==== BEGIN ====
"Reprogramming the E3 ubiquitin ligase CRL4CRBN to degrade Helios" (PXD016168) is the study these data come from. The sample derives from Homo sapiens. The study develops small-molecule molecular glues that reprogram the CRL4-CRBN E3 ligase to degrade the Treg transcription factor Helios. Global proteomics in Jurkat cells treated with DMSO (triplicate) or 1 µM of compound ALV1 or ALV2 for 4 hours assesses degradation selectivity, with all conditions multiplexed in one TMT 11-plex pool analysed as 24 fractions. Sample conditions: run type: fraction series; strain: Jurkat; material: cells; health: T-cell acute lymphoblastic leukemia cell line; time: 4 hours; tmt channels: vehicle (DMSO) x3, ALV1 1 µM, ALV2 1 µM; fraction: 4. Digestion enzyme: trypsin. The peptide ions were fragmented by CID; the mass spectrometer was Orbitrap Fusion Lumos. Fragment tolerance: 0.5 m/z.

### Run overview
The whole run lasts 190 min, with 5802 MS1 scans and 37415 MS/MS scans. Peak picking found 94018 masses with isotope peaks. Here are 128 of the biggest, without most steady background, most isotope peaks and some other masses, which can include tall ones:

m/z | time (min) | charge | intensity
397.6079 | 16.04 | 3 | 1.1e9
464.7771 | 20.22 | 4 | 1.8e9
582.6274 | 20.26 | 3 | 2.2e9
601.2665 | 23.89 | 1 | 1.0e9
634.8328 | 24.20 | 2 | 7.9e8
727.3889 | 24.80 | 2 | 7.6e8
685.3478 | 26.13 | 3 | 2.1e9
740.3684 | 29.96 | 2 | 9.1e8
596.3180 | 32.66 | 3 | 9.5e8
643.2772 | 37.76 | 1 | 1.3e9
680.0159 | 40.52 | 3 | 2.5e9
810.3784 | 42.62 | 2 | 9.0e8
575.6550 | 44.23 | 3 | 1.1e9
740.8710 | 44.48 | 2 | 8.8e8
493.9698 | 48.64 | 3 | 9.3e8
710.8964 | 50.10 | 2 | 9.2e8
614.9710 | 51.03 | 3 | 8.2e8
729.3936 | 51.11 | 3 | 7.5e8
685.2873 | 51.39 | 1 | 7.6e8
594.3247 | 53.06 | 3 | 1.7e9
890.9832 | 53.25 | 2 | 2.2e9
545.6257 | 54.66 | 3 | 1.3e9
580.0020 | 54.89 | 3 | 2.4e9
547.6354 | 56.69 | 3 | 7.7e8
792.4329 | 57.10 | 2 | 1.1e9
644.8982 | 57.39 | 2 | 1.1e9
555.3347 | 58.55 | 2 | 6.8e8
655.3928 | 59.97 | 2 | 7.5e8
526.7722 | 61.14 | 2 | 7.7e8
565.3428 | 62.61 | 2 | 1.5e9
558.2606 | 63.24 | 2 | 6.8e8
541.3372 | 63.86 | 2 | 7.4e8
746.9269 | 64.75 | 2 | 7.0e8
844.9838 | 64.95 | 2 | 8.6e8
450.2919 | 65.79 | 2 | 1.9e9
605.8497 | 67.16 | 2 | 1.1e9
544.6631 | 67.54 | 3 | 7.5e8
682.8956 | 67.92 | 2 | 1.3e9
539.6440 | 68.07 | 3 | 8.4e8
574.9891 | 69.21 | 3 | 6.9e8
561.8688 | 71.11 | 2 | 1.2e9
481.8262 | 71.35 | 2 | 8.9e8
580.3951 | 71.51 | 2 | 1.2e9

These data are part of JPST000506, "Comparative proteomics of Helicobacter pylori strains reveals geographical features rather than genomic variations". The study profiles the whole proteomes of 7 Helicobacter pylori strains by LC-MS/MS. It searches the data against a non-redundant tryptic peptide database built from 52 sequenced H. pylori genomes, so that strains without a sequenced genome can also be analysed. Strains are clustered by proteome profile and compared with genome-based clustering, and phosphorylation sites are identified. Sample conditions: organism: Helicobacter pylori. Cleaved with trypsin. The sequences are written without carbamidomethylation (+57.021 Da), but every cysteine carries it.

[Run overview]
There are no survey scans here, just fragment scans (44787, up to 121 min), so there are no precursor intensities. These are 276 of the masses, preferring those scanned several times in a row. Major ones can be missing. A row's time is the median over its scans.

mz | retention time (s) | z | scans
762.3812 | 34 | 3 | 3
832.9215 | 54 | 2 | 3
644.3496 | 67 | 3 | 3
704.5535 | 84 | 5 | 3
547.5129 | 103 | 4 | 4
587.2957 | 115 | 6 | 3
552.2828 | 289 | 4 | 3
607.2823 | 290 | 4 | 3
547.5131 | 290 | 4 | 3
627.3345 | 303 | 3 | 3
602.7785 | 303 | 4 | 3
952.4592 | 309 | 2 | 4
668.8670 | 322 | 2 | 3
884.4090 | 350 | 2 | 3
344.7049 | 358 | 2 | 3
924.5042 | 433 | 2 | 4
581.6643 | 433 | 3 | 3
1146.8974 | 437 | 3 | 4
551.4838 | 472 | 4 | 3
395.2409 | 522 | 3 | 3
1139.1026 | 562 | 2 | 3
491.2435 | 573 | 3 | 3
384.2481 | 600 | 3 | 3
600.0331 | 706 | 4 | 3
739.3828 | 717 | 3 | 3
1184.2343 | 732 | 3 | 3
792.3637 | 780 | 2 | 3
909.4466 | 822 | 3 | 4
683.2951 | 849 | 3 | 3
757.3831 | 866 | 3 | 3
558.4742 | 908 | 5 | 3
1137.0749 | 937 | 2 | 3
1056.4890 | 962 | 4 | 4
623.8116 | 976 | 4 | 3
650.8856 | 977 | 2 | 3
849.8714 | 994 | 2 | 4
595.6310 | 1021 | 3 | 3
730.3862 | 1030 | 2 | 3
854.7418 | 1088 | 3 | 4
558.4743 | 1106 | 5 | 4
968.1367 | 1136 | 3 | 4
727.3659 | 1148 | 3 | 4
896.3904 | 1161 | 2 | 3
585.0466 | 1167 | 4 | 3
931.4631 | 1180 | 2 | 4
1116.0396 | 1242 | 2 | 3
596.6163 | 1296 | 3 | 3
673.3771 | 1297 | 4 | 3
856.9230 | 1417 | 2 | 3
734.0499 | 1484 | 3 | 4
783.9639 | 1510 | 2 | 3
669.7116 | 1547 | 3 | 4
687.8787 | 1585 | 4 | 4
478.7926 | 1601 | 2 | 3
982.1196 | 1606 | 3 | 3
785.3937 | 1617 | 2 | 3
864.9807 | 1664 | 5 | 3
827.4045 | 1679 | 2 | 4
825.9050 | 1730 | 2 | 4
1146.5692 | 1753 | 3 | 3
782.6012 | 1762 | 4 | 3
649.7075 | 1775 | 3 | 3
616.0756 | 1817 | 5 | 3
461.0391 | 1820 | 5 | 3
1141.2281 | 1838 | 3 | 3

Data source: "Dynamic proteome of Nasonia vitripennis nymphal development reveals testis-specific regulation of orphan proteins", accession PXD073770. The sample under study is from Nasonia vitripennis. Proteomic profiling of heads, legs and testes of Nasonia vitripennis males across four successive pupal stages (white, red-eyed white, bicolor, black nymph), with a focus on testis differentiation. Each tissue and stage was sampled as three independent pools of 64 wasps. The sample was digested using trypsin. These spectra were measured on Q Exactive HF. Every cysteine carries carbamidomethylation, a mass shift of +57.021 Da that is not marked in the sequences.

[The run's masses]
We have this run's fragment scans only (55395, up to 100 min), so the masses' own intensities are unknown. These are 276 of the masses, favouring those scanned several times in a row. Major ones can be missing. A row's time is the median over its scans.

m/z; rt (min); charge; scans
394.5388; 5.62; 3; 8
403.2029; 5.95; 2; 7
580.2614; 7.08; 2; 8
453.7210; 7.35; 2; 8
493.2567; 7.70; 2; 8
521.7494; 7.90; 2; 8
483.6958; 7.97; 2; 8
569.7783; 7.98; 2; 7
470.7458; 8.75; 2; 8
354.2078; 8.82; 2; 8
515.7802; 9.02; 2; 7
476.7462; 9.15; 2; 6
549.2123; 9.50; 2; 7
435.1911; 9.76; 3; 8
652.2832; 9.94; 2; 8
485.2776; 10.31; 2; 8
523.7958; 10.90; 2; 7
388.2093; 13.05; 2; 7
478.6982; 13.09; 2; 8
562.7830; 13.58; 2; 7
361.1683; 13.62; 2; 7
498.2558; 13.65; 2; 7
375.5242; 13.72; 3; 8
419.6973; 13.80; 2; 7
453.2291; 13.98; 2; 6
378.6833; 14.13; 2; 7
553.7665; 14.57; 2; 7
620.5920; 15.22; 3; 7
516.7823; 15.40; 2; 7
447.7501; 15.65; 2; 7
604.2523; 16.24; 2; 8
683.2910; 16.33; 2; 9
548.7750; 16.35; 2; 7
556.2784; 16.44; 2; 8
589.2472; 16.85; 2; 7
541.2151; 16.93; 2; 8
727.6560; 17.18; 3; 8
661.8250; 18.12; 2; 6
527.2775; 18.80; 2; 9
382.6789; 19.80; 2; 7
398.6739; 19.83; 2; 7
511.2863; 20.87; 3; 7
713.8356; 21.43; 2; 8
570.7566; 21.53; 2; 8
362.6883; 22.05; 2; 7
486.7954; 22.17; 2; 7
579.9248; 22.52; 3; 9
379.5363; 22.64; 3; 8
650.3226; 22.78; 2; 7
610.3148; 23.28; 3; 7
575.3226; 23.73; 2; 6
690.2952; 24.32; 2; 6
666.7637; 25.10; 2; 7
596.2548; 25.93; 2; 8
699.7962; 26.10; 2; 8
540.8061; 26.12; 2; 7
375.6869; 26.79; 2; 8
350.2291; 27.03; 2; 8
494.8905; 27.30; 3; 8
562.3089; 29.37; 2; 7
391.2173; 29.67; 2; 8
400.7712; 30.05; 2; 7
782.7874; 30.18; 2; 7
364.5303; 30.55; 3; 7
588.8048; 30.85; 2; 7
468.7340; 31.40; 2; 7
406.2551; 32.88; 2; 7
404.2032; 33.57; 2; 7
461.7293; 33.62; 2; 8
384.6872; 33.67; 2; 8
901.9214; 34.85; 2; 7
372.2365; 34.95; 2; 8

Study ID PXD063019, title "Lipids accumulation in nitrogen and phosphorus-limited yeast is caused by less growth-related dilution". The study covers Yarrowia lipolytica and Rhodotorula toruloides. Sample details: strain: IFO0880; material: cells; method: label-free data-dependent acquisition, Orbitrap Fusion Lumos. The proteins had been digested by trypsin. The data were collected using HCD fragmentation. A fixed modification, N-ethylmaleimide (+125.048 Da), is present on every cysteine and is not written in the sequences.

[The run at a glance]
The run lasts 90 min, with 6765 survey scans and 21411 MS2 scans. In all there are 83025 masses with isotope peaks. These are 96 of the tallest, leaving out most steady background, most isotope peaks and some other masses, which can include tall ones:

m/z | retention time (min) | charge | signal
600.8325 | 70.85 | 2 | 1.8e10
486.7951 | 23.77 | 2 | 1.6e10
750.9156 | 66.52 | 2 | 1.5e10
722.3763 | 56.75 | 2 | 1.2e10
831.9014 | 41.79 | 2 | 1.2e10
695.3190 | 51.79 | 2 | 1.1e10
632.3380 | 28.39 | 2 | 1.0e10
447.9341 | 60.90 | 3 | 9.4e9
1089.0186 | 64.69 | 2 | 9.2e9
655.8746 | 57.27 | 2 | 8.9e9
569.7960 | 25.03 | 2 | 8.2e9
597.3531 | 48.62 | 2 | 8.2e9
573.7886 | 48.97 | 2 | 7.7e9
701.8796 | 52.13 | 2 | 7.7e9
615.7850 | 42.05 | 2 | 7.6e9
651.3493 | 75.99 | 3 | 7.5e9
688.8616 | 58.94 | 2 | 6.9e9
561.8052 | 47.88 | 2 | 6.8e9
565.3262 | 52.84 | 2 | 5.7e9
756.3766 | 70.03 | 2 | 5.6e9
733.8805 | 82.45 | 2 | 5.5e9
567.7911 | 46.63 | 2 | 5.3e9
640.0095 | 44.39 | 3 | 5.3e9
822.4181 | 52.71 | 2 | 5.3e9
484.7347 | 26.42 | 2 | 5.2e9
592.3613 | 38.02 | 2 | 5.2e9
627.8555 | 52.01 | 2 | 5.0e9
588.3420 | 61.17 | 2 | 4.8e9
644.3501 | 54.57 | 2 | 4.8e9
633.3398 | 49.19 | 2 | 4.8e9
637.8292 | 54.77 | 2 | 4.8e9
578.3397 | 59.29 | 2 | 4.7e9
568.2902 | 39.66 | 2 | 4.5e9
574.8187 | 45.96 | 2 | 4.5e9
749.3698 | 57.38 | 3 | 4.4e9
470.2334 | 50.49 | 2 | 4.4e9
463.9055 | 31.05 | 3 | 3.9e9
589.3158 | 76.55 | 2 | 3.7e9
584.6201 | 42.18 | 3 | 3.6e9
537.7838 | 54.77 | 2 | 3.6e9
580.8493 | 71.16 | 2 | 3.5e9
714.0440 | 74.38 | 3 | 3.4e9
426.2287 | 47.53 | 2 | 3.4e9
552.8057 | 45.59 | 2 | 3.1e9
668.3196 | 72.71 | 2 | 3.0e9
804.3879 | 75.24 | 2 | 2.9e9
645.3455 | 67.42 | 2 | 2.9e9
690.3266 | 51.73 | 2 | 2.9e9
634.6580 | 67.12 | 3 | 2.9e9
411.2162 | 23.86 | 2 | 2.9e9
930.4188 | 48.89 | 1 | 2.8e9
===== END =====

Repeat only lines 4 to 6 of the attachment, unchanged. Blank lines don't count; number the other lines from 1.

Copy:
m/z | time (min) | charge | intensity
397.6079 | 16.04 | 3 | 1.1e9
464.7771 | 20.22 | 4 | 1.8e9